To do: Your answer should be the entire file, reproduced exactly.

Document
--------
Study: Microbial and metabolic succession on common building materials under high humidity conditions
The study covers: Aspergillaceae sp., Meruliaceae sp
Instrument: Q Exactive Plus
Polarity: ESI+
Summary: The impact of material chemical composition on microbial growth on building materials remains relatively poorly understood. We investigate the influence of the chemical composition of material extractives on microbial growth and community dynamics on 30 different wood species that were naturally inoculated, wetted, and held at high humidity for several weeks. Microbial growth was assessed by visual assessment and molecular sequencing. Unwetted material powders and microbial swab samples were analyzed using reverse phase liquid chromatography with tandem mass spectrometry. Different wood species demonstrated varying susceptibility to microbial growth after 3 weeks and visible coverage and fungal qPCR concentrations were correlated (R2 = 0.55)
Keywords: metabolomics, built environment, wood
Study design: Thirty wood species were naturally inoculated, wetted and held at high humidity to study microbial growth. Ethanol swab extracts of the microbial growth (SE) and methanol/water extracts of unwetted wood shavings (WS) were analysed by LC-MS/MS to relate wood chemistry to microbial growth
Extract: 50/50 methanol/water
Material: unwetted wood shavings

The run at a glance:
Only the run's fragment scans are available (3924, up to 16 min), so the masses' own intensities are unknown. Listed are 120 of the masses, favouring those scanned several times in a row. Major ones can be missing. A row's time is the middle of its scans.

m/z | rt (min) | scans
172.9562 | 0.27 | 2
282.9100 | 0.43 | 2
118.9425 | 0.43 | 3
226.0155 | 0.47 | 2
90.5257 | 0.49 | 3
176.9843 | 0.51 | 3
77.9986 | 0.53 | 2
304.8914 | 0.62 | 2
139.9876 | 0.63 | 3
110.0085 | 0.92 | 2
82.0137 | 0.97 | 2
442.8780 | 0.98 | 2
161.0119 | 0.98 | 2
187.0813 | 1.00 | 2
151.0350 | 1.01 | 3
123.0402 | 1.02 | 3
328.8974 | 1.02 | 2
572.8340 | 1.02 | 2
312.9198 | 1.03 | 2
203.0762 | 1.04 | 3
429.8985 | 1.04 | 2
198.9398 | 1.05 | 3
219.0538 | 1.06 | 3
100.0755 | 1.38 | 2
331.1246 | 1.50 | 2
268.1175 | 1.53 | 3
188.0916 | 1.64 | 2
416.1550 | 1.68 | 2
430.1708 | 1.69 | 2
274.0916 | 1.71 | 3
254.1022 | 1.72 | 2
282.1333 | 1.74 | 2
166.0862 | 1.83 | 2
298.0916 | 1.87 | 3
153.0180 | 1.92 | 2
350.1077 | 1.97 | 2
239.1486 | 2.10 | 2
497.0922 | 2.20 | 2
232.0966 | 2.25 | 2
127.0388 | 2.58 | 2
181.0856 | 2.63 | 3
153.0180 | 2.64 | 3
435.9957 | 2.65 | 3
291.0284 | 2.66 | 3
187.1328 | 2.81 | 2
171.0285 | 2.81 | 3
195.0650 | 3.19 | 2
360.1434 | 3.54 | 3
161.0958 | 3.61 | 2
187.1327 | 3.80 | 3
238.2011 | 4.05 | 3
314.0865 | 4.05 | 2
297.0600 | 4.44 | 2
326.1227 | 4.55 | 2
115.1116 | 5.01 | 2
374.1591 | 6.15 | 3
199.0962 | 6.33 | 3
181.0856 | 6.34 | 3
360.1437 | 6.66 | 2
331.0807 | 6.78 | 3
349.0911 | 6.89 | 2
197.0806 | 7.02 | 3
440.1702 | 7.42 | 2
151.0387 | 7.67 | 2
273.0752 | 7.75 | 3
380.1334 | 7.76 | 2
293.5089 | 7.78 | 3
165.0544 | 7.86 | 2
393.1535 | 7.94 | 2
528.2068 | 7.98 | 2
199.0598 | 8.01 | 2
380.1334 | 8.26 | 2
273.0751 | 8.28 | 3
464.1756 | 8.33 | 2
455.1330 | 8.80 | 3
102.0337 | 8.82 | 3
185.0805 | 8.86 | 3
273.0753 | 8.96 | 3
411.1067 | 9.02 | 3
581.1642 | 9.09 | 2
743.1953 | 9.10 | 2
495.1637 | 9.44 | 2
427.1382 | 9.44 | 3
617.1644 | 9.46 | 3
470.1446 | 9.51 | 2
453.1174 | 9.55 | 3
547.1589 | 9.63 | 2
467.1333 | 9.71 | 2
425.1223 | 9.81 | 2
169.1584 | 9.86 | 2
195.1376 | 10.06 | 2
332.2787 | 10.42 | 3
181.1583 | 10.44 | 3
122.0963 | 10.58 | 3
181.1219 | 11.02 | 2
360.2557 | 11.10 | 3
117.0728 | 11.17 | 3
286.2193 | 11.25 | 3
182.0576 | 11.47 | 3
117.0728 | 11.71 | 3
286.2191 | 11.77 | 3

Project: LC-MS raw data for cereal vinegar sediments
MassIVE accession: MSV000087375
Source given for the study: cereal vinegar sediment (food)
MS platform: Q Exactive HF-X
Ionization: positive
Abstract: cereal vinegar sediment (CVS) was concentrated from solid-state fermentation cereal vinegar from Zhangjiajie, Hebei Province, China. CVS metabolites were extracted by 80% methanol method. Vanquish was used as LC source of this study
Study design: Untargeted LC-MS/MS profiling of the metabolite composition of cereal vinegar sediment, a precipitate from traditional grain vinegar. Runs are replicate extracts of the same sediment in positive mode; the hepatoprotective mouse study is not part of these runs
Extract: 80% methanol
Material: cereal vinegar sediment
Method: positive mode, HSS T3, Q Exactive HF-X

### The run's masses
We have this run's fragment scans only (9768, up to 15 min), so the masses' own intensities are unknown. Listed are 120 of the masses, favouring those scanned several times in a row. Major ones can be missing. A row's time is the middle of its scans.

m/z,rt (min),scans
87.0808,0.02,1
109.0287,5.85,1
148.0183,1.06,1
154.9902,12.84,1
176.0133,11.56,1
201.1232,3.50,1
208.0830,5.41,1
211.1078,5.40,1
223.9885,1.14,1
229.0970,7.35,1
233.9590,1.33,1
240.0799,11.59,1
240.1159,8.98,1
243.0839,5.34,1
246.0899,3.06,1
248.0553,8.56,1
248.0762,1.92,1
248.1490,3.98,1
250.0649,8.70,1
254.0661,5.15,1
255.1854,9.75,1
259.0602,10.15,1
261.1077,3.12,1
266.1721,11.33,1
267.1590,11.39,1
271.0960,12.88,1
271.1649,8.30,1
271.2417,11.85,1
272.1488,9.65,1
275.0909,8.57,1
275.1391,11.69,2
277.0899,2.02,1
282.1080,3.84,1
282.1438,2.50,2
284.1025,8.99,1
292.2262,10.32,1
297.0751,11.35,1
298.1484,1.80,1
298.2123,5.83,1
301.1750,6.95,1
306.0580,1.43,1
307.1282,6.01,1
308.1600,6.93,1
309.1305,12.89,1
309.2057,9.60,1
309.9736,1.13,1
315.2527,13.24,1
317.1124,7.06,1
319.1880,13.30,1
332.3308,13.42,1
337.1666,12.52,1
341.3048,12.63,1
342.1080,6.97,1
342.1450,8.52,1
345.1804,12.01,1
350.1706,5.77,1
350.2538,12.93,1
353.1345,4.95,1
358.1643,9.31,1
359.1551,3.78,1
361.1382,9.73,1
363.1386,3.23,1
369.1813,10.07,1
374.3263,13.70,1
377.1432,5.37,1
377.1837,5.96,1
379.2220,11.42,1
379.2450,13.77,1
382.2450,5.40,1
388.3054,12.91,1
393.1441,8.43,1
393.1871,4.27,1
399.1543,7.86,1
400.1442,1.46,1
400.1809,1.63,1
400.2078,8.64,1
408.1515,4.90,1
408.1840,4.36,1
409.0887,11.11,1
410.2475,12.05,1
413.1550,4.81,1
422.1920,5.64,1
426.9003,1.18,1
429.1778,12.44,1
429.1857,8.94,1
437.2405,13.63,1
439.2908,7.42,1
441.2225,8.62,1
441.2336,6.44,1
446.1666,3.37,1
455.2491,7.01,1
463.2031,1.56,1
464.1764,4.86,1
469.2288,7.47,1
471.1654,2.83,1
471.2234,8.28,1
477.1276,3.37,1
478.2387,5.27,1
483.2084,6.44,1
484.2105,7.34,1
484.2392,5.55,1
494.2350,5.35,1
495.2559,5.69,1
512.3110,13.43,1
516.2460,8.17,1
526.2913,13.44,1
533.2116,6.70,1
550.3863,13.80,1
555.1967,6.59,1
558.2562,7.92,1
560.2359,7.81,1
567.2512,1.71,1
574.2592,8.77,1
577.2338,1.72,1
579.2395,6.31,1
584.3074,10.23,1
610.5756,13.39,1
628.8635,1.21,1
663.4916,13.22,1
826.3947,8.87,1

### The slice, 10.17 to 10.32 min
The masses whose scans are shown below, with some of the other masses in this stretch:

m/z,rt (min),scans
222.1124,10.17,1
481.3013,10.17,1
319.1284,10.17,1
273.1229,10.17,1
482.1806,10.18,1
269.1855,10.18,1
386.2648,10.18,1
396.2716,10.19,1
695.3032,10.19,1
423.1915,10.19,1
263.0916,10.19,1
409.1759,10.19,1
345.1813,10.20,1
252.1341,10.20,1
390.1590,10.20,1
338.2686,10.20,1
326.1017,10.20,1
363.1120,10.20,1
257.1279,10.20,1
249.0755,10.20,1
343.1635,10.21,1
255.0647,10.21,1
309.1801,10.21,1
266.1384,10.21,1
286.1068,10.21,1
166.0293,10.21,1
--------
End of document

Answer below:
Study: Microbial and metabolic succession on common building materials under high humidity conditions
The study covers: Aspergillaceae sp., Meruliaceae sp
Instrument: Q Exactive Plus
Polarity: ESI+
Summary: The impact of material chemical composition on microbial growth on building materials remains relatively poorly understood. We investigate the influence of the chemical composition of material extractives on microbial growth and community dynamics on 30 different wood species that were naturally inoculated, wetted, and held at high humidity for several weeks. Microbial growth was assessed by visual assessment and molecular sequencing. Unwetted material powders and microbial swab samples were analyzed using reverse phase liquid chromatography with tandem mass spectrometry. Different wood species demonstrated varying susceptibility to microbial growth after 3 weeks and visible coverage and fungal qPCR concentrations were correlated (R2 = 0.55)
Keywords: metabolomics, built environment, wood
Study design: Thirty wood species were naturally inoculated, wetted and held at high humidity to study microbial growth. Ethanol swab extracts of the microbial growth (SE) and methanol/water extracts of unwetted wood shavings (WS) were analysed by LC-MS/MS to relate wood chemistry to microbial growth
Extract: 50/50 methanol/water
Material: unwetted wood shavings

The run at a glance:
Only the run's fragment scans are available (3924, up to 16 min), so the masses' own intensities are unknown. Listed are 120 of the masses, favouring those scanned several times in a row. Major ones can be missing. A row's time is the middle of its scans.

m/z | rt (min) | scans
172.9562 | 0.27 | 2
282.9100 | 0.43 | 2
118.9425 | 0.43 | 3
226.0155 | 0.47 | 2
90.5257 | 0.49 | 3
176.9843 | 0.51 | 3
77.9986 | 0.53 | 2
304.8914 | 0.62 | 2
139.9876 | 0.63 | 3
110.0085 | 0.92 | 2
82.0137 | 0.97 | 2
442.8780 | 0.98 | 2
161.0119 | 0.98 | 2
187.0813 | 1.00 | 2
151.0350 | 1.01 | 3
123.0402 | 1.02 | 3
328.8974 | 1.02 | 2
572.8340 | 1.02 | 2
312.9198 | 1.03 | 2
203.0762 | 1.04 | 3
429.8985 | 1.04 | 2
198.9398 | 1.05 | 3
219.0538 | 1.06 | 3
100.0755 | 1.38 | 2
331.1246 | 1.50 | 2
268.1175 | 1.53 | 3
188.0916 | 1.64 | 2
416.1550 | 1.68 | 2
430.1708 | 1.69 | 2
274.0916 | 1.71 | 3
254.1022 | 1.72 | 2
282.1333 | 1.74 | 2
166.0862 | 1.83 | 2
298.0916 | 1.87 | 3
153.0180 | 1.92 | 2
350.1077 | 1.97 | 2
239.1486 | 2.10 | 2
497.0922 | 2.20 | 2
232.0966 | 2.25 | 2
127.0388 | 2.58 | 2
181.0856 | 2.63 | 3
153.0180 | 2.64 | 3
435.9957 | 2.65 | 3
291.0284 | 2.66 | 3
187.1328 | 2.81 | 2
171.0285 | 2.81 | 3
195.0650 | 3.19 | 2
360.1434 | 3.54 | 3
161.0958 | 3.61 | 2
187.1327 | 3.80 | 3
238.2011 | 4.05 | 3
314.0865 | 4.05 | 2
297.0600 | 4.44 | 2
326.1227 | 4.55 | 2
115.1116 | 5.01 | 2
374.1591 | 6.15 | 3
199.0962 | 6.33 | 3
181.0856 | 6.34 | 3
360.1437 | 6.66 | 2
331.0807 | 6.78 | 3
349.0911 | 6.89 | 2
197.0806 | 7.02 | 3
440.1702 | 7.42 | 2
151.0387 | 7.67 | 2
273.0752 | 7.75 | 3
380.1334 | 7.76 | 2
293.5089 | 7.78 | 3
165.0544 | 7.86 | 2
393.1535 | 7.94 | 2
528.2068 | 7.98 | 2
199.0598 | 8.01 | 2
380.1334 | 8.26 | 2
273.0751 | 8.28 | 3
464.1756 | 8.33 | 2
455.1330 | 8.80 | 3
102.0337 | 8.82 | 3
185.0805 | 8.86 | 3
273.0753 | 8.96 | 3
411.1067 | 9.02 | 3
581.1642 | 9.09 | 2
743.1953 | 9.10 | 2
495.1637 | 9.44 | 2
427.1382 | 9.44 | 3
617.1644 | 9.46 | 3
470.1446 | 9.51 | 2
453.1174 | 9.55 | 3
547.1589 | 9.63 | 2
467.1333 | 9.71 | 2
425.1223 | 9.81 | 2
169.1584 | 9.86 | 2
195.1376 | 10.06 | 2
332.2787 | 10.42 | 3
181.1583 | 10.44 | 3
122.0963 | 10.58 | 3
181.1219 | 11.02 | 2
360.2557 | 11.10 | 3
117.0728 | 11.17 | 3
286.2193 | 11.25 | 3
182.0576 | 11.47 | 3
117.0728 | 11.71 | 3
286.2191 | 11.77 | 3

Project: LC-MS raw data for cereal vinegar sediments
MassIVE accession: MSV000087375
Source given for the study: cereal vinegar sediment (food)
MS platform: Q Exactive HF-X
Ionization: positive
Abstract: cereal vinegar sediment (CVS) was concentrated from solid-state fermentation cereal vinegar from Zhangjiajie, Hebei Province, China. CVS metabolites were extracted by 80% methanol method. Vanquish was used as LC source of this study
Study design: Untargeted LC-MS/MS profiling of the metabolite composition of cereal vinegar sediment, a precipitate from traditional grain vinegar. Runs are replicate extracts of the same sediment in positive mode; the hepatoprotective mouse study is not part of these runs
Extract: 80% methanol
Material: cereal vinegar sediment
Method: positive mode, HSS T3, Q Exactive HF-X

### The run's masses
We have this run's fragment scans only (9768, up to 15 min), so the masses' own intensities are unknown. Listed are 120 of the masses, favouring those scanned several times in a row. Major ones can be missing. A row's time is the middle of its scans.

m/z,rt (min),scans
87.0808,0.02,1
109.0287,5.85,1
148.0183,1.06,1
154.9902,12.84,1
176.0133,11.56,1
201.1232,3.50,1
208.0830,5.41,1
211.1078,5.40,1
223.9885,1.14,1
229.0970,7.35,1
233.9590,1.33,1
240.0799,11.59,1
240.1159,8.98,1
243.0839,5.34,1
246.0899,3.06,1
248.0553,8.56,1
248.0762,1.92,1
248.1490,3.98,1
250.0649,8.70,1
254.0661,5.15,1
255.1854,9.75,1
259.0602,10.15,1
261.1077,3.12,1
266.1721,11.33,1
267.1590,11.39,1
271.0960,12.88,1
271.1649,8.30,1
271.2417,11.85,1
272.1488,9.65,1
275.0909,8.57,1
275.1391,11.69,2
277.0899,2.02,1
282.1080,3.84,1
282.1438,2.50,2
284.1025,8.99,1
292.2262,10.32,1
297.0751,11.35,1
298.1484,1.80,1
298.2123,5.83,1
301.1750,6.95,1
306.0580,1.43,1
307.1282,6.01,1
308.1600,6.93,1
309.1305,12.89,1
309.2057,9.60,1
309.9736,1.13,1
315.2527,13.24,1
317.1124,7.06,1
319.1880,13.30,1
332.3308,13.42,1
337.1666,12.52,1
341.3048,12.63,1
342.1080,6.97,1
342.1450,8.52,1
345.1804,12.01,1
350.1706,5.77,1
350.2538,12.93,1
353.1345,4.95,1
358.1643,9.31,1
359.1551,3.78,1
361.1382,9.73,1
363.1386,3.23,1
369.1813,10.07,1
374.3263,13.70,1
377.1432,5.37,1
377.1837,5.96,1
379.2220,11.42,1
379.2450,13.77,1
382.2450,5.40,1
388.3054,12.91,1
393.1441,8.43,1
393.1871,4.27,1
399.1543,7.86,1
400.1442,1.46,1
400.1809,1.63,1
400.2078,8.64,1
408.1515,4.90,1
408.1840,4.36,1
409.0887,11.11,1
410.2475,12.05,1
413.1550,4.81,1
422.1920,5.64,1
426.9003,1.18,1
429.1778,12.44,1
429.1857,8.94,1
437.2405,13.63,1
439.2908,7.42,1
441.2225,8.62,1
441.2336,6.44,1
446.1666,3.37,1
455.2491,7.01,1
463.2031,1.56,1
464.1764,4.86,1
469.2288,7.47,1
471.1654,2.83,1
471.2234,8.28,1
477.1276,3.37,1
478.2387,5.27,1
483.2084,6.44,1
484.2105,7.34,1
484.2392,5.55,1
494.2350,5.35,1
495.2559,5.69,1
512.3110,13.43,1
516.2460,8.17,1
526.2913,13.44,1
533.2116,6.70,1
550.3863,13.80,1
555.1967,6.59,1
558.2562,7.92,1
560.2359,7.81,1
567.2512,1.71,1
574.2592,8.77,1
577.2338,1.72,1
579.2395,6.31,1
584.3074,10.23,1
610.5756,13.39,1
628.8635,1.21,1
663.4916,13.22,1
826.3947,8.87,1

### The slice, 10.17 to 10.32 min
The masses whose scans are shown below, with some of the other masses in this stretch:

m/z,rt (min),scans
222.1124,10.17,1
481.3013,10.17,1
319.1284,10.17,1
273.1229,10.17,1
482.1806,10.18,1
269.1855,10.18,1
386.2648,10.18,1
396.2716,10.19,1
695.3032,10.19,1
423.1915,10.19,1
263.0916,10.19,1
409.1759,10.19,1
345.1813,10.20,1
252.1341,10.20,1
390.1590,10.20,1
338.2686,10.20,1
326.1017,10.20,1
363.1120,10.20,1
257.1279,10.20,1
249.0755,10.20,1
343.1635,10.21,1
255.0647,10.21,1
309.1801,10.21,1
266.1384,10.21,1
286.1068,10.21,1
166.0293,10.21,1